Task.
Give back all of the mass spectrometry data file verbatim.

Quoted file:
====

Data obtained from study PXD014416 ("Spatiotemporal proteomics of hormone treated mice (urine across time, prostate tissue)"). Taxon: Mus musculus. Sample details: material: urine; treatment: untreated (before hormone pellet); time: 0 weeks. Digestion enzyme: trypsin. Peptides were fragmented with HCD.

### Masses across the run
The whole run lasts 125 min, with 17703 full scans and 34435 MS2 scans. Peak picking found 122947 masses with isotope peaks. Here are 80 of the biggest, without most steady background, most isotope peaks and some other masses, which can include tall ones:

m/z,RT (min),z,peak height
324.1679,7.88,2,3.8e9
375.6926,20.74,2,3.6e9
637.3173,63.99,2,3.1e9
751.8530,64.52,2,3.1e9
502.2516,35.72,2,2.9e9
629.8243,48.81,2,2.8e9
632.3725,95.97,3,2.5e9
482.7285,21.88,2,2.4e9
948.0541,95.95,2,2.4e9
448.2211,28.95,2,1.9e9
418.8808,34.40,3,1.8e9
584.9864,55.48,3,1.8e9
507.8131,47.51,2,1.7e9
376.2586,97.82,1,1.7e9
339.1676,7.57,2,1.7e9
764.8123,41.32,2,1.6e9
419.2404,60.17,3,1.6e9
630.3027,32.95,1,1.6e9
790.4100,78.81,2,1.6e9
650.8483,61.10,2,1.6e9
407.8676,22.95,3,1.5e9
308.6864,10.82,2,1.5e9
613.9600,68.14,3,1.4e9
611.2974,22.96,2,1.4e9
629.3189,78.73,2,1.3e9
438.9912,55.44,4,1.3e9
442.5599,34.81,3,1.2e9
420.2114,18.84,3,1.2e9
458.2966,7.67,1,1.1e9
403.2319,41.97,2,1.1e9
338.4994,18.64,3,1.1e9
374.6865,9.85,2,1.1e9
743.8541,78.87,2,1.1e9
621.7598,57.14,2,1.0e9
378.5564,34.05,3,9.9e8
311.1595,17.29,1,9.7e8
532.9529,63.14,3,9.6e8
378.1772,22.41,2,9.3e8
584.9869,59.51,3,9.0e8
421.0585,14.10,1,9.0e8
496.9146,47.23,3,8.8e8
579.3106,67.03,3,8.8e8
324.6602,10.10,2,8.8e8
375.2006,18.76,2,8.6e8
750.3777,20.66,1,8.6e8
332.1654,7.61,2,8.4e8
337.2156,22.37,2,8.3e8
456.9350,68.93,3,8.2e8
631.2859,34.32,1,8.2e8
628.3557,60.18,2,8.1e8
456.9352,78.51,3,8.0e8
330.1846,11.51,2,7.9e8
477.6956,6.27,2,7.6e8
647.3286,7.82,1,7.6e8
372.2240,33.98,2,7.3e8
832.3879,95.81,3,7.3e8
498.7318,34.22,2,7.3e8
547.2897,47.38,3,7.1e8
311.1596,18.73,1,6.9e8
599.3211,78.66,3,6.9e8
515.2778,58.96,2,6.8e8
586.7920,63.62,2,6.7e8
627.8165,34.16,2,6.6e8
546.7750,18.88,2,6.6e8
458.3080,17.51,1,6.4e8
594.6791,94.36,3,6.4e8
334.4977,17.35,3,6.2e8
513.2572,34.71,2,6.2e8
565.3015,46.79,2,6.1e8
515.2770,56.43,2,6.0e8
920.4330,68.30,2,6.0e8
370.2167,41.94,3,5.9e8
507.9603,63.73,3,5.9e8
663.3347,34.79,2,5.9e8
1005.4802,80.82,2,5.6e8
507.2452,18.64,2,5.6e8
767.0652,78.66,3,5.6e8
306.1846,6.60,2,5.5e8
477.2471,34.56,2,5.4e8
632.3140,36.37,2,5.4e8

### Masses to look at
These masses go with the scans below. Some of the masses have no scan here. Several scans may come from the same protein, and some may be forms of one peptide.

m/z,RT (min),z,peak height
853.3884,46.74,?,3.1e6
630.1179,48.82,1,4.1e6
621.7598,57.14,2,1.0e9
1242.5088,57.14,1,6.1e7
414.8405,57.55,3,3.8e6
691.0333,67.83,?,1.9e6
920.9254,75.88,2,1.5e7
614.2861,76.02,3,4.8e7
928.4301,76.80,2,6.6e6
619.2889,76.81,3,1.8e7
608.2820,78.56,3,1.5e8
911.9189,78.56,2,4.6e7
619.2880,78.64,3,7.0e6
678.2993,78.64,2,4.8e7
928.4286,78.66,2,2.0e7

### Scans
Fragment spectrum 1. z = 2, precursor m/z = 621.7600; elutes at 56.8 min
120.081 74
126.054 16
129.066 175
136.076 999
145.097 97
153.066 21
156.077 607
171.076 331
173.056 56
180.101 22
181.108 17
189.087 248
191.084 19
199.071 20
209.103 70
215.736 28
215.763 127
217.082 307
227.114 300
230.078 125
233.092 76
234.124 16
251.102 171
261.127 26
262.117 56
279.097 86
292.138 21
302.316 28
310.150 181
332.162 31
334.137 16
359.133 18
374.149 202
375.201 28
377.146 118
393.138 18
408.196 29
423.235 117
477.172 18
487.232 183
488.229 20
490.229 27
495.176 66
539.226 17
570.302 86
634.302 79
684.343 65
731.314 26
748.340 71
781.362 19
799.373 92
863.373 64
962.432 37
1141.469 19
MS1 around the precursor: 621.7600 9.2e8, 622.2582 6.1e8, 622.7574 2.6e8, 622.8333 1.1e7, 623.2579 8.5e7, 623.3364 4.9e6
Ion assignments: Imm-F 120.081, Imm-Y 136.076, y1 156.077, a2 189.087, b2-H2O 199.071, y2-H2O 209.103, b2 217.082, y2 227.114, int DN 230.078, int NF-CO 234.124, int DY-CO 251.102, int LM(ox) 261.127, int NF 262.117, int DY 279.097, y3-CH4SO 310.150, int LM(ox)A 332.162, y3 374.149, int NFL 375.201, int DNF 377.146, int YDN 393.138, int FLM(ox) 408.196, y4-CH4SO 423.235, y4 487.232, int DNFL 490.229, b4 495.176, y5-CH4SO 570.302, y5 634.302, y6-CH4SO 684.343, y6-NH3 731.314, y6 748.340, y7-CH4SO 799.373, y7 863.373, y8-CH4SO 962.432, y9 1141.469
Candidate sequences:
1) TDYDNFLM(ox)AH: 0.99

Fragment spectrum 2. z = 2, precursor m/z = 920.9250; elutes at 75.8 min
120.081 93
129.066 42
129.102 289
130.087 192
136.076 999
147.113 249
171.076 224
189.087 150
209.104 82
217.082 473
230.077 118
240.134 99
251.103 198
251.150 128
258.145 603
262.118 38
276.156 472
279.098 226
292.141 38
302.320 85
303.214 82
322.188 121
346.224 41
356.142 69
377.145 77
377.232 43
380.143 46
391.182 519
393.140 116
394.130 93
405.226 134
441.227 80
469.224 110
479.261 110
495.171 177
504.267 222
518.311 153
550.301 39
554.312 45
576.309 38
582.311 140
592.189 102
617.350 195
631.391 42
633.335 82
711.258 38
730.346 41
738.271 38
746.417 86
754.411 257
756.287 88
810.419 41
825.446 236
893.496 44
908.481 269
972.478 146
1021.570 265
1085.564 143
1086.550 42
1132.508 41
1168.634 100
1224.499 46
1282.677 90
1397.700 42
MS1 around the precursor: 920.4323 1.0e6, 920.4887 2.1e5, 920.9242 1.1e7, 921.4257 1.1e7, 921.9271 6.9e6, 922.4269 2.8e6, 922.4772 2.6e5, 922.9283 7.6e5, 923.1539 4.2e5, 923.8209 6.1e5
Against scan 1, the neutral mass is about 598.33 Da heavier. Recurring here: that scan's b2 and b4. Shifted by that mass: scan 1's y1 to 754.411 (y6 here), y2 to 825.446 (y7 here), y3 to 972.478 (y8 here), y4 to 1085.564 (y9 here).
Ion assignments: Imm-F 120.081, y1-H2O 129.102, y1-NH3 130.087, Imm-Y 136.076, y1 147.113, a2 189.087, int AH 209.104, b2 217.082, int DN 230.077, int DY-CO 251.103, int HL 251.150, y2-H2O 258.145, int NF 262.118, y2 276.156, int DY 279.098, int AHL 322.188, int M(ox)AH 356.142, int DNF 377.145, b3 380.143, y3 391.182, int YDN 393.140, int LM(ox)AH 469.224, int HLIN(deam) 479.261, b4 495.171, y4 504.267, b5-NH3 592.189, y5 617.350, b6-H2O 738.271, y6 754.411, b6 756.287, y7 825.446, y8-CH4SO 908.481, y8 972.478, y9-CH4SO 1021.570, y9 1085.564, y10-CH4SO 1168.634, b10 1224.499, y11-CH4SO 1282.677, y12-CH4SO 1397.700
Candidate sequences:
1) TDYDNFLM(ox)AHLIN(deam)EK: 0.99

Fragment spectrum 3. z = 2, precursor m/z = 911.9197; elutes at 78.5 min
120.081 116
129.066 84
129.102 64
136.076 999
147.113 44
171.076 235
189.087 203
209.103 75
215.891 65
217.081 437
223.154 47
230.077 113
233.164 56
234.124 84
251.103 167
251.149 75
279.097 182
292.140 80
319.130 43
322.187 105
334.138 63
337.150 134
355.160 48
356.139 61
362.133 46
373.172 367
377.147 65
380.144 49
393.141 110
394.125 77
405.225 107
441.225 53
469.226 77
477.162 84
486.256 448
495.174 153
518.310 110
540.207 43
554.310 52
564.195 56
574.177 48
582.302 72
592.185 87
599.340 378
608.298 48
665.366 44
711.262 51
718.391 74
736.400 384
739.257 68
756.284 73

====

Data obtained from study PXD014416 ("Spatiotemporal proteomics of hormone treated mice (urine across time, prostate tissue)"). Taxon: Mus musculus. Sample details: material: urine; treatment: untreated (before hormone pellet); time: 0 weeks. Digestion enzyme: trypsin. Peptides were fragmented with HCD.

### Masses across the run
The whole run lasts 125 min, with 17703 full scans and 34435 MS2 scans. Peak picking found 122947 masses with isotope peaks. Here are 80 of the biggest, without most steady background, most isotope peaks and some other masses, which can include tall ones:

m/z,RT (min),z,peak height
324.1679,7.88,2,3.8e9
375.6926,20.74,2,3.6e9
637.3173,63.99,2,3.1e9
751.8530,64.52,2,3.1e9
502.2516,35.72,2,2.9e9
629.8243,48.81,2,2.8e9
632.3725,95.97,3,2.5e9
482.7285,21.88,2,2.4e9
948.0541,95.95,2,2.4e9
448.2211,28.95,2,1.9e9
418.8808,34.40,3,1.8e9
584.9864,55.48,3,1.8e9
507.8131,47.51,2,1.7e9
376.2586,97.82,1,1.7e9
339.1676,7.57,2,1.7e9
764.8123,41.32,2,1.6e9
419.2404,60.17,3,1.6e9
630.3027,32.95,1,1.6e9
790.4100,78.81,2,1.6e9
650.8483,61.10,2,1.6e9
407.8676,22.95,3,1.5e9
308.6864,10.82,2,1.5e9
613.9600,68.14,3,1.4e9
611.2974,22.96,2,1.4e9
629.3189,78.73,2,1.3e9
438.9912,55.44,4,1.3e9
442.5599,34.81,3,1.2e9
420.2114,18.84,3,1.2e9
458.2966,7.67,1,1.1e9
403.2319,41.97,2,1.1e9
338.4994,18.64,3,1.1e9
374.6865,9.85,2,1.1e9
743.8541,78.87,2,1.1e9
621.7598,57.14,2,1.0e9
378.5564,34.05,3,9.9e8
311.1595,17.29,1,9.7e8
532.9529,63.14,3,9.6e8
378.1772,22.41,2,9.3e8
584.9869,59.51,3,9.0e8
421.0585,14.10,1,9.0e8
496.9146,47.23,3,8.8e8
579.3106,67.03,3,8.8e8
324.6602,10.10,2,8.8e8
375.2006,18.76,2,8.6e8
750.3777,20.66,1,8.6e8
332.1654,7.61,2,8.4e8
337.2156,22.37,2,8.3e8
456.9350,68.93,3,8.2e8
631.2859,34.32,1,8.2e8
628.3557,60.18,2,8.1e8
456.9352,78.51,3,8.0e8
330.1846,11.51,2,7.9e8
477.6956,6.27,2,7.6e8
647.3286,7.82,1,7.6e8
372.2240,33.98,2,7.3e8
832.3879,95.81,3,7.3e8
498.7318,34.22,2,7.3e8
547.2897,47.38,3,7.1e8
311.1596,18.73,1,6.9e8
599.3211,78.66,3,6.9e8
515.2778,58.96,2,6.8e8
586.7920,63.62,2,6.7e8
627.8165,34.16,2,6.6e8
546.7750,18.88,2,6.6e8
458.3080,17.51,1,6.4e8
594.6791,94.36,3,6.4e8
334.4977,17.35,3,6.2e8
513.2572,34.71,2,6.2e8
565.3015,46.79,2,6.1e8
515.2770,56.43,2,6.0e8
920.4330,68.30,2,6.0e8
370.2167,41.94,3,5.9e8
507.9603,63.73,3,5.9e8
663.3347,34.79,2,5.9e8
1005.4802,80.82,2,5.6e8
507.2452,18.64,2,5.6e8
767.0652,78.66,3,5.6e8
306.1846,6.60,2,5.5e8
477.2471,34.56,2,5.4e8
632.3140,36.37,2,5.4e8

### Masses to look at
These masses go with the scans below. Some of the masses have no scan here. Several scans may come from the same protein, and some may be forms of one peptide.

m/z,RT (min),z,peak height
853.3884,46.74,?,3.1e6
630.1179,48.82,1,4.1e6
621.7598,57.14,2,1.0e9
1242.5088,57.14,1,6.1e7
414.8405,57.55,3,3.8e6
691.0333,67.83,?,1.9e6
920.9254,75.88,2,1.5e7
614.2861,76.02,3,4.8e7
928.4301,76.80,2,6.6e6
619.2889,76.81,3,1.8e7
608.2820,78.56,3,1.5e8
911.9189,78.56,2,4.6e7
619.2880,78.64,3,7.0e6
678.2993,78.64,2,4.8e7
928.4286,78.66,2,2.0e7

### Scans
Fragment spectrum 1. z = 2, precursor m/z = 621.7600; elutes at 56.8 min
120.081 74
126.054 16
129.066 175
136.076 999
145.097 97
153.066 21
156.077 607
171.076 331
173.056 56
180.101 22
181.108 17
189.087 248
191.084 19
199.071 20
209.103 70
215.736 28
215.763 127
217.082 307
227.114 300
230.078 125
233.092 76
234.124 16
251.102 171
261.127 26
262.117 56
279.097 86
292.138 21
302.316 28
310.150 181
332.162 31
334.137 16
359.133 18
374.149 202
375.201 28
377.146 118
393.138 18
408.196 29
423.235 117
477.172 18
487.232 183
488.229 20
490.229 27
495.176 66
539.226 17
570.302 86
634.302 79
684.343 65
731.314 26
748.340 71
781.362 19
799.373 92
863.373 64
962.432 37
1141.469 19
MS1 around the precursor: 621.7600 9.2e8, 622.2582 6.1e8, 622.7574 2.6e8, 622.8333 1.1e7, 623.2579 8.5e7, 623.3364 4.9e6
Ion assignments: Imm-F 120.081, Imm-Y 136.076, y1 156.077, a2 189.087, b2-H2O 199.071, y2-H2O 209.103, b2 217.082, y2 227.114, int DN 230.078, int NF-CO 234.124, int DY-CO 251.102, int LM(ox) 261.127, int NF 262.117, int DY 279.097, y3-CH4SO 310.150, int LM(ox)A 332.162, y3 374.149, int NFL 375.201, int DNF 377.146, int YDN 393.138, int FLM(ox) 408.196, y4-CH4SO 423.235, y4 487.232, int DNFL 490.229, b4 495.176, y5-CH4SO 570.302, y5 634.302, y6-CH4SO 684.343, y6-NH3 731.314, y6 748.340, y7-CH4SO 799.373, y7 863.373, y8-CH4SO 962.432, y9 1141.469
Candidate sequences:
1) TDYDNFLM(ox)AH: 0.99

Fragment spectrum 2. z = 2, precursor m/z = 920.9250; elutes at 75.8 min
120.081 93
129.066 42
129.102 289
130.087 192
136.076 999
147.113 249
171.076 224
189.087 150
209.104 82
217.082 473
230.077 118
240.134 99
251.103 198
251.150 128
258.145 603
262.118 38
276.156 472
279.098 226
292.141 38
302.320 85
303.214 82
322.188 121
346.224 41
356.142 69
377.145 77
377.232 43
380.143 46
391.182 519
393.140 116
394.130 93
405.226 134
441.227 80
469.224 110
479.261 110
495.171 177
504.267 222
518.311 153
550.301 39
554.312 45
576.309 38
582.311 140
592.189 102
617.350 195
631.391 42
633.335 82
711.258 38
730.346 41
738.271 38
746.417 86
754.411 257
756.287 88
810.419 41
825.446 236
893.496 44
908.481 269
972.478 146
1021.570 265
1085.564 143
1086.550 42
1132.508 41
1168.634 100
1224.499 46
1282.677 90
1397.700 42
MS1 around the precursor: 920.4323 1.0e6, 920.4887 2.1e5, 920.9242 1.1e7, 921.4257 1.1e7, 921.9271 6.9e6, 922.4269 2.8e6, 922.4772 2.6e5, 922.9283 7.6e5, 923.1539 4.2e5, 923.8209 6.1e5
Against scan 1, the neutral mass is about 598.33 Da heavier. Recurring here: that scan's b2 and b4. Shifted by that mass: scan 1's y1 to 754.411 (y6 here), y2 to 825.446 (y7 here), y3 to 972.478 (y8 here), y4 to 1085.564 (y9 here).
Ion assignments: Imm-F 120.081, y1-H2O 129.102, y1-NH3 130.087, Imm-Y 136.076, y1 147.113, a2 189.087, int AH 209.104, b2 217.082, int DN 230.077, int DY-CO 251.103, int HL 251.150, y2-H2O 258.145, int NF 262.118, y2 276.156, int DY 279.098, int AHL 322.188, int M(ox)AH 356.142, int DNF 377.145, b3 380.143, y3 391.182, int YDN 393.140, int LM(ox)AH 469.224, int HLIN(deam) 479.261, b4 495.171, y4 504.267, b5-NH3 592.189, y5 617.350, b6-H2O 738.271, y6 754.411, b6 756.287, y7 825.446, y8-CH4SO 908.481, y8 972.478, y9-CH4SO 1021.570, y9 1085.564, y10-CH4SO 1168.634, b10 1224.499, y11-CH4SO 1282.677, y12-CH4SO 1397.700
Candidate sequences:
1) TDYDNFLM(ox)AHLIN(deam)EK: 0.99

Fragment spectrum 3. z = 2, precursor m/z = 911.9197; elutes at 78.5 min
120.081 116
129.066 84
129.102 64
136.076 999
147.113 44
171.076 235
189.087 203
209.103 75
215.891 65
217.081 437
223.154 47
230.077 113
233.164 56
234.124 84
251.103 167
251.149 75
279.097 182
292.140 80
319.130 43
322.187 105
334.138 63
337.150 134
355.160 48
356.139 61
362.133 46
373.172 367
377.147 65
380.144 49
393.141 110
394.125 77
405.225 107
441.225 53
469.226 77
477.162 84
486.256 448
495.174 153
518.310 110
540.207 43
554.310 52
564.195 56
574.177 48
582.302 72
592.185 87
599.340 378
608.298 48
665.366 44
711.262 51
718.391 74
736.400 384
739.257 68
756.284 73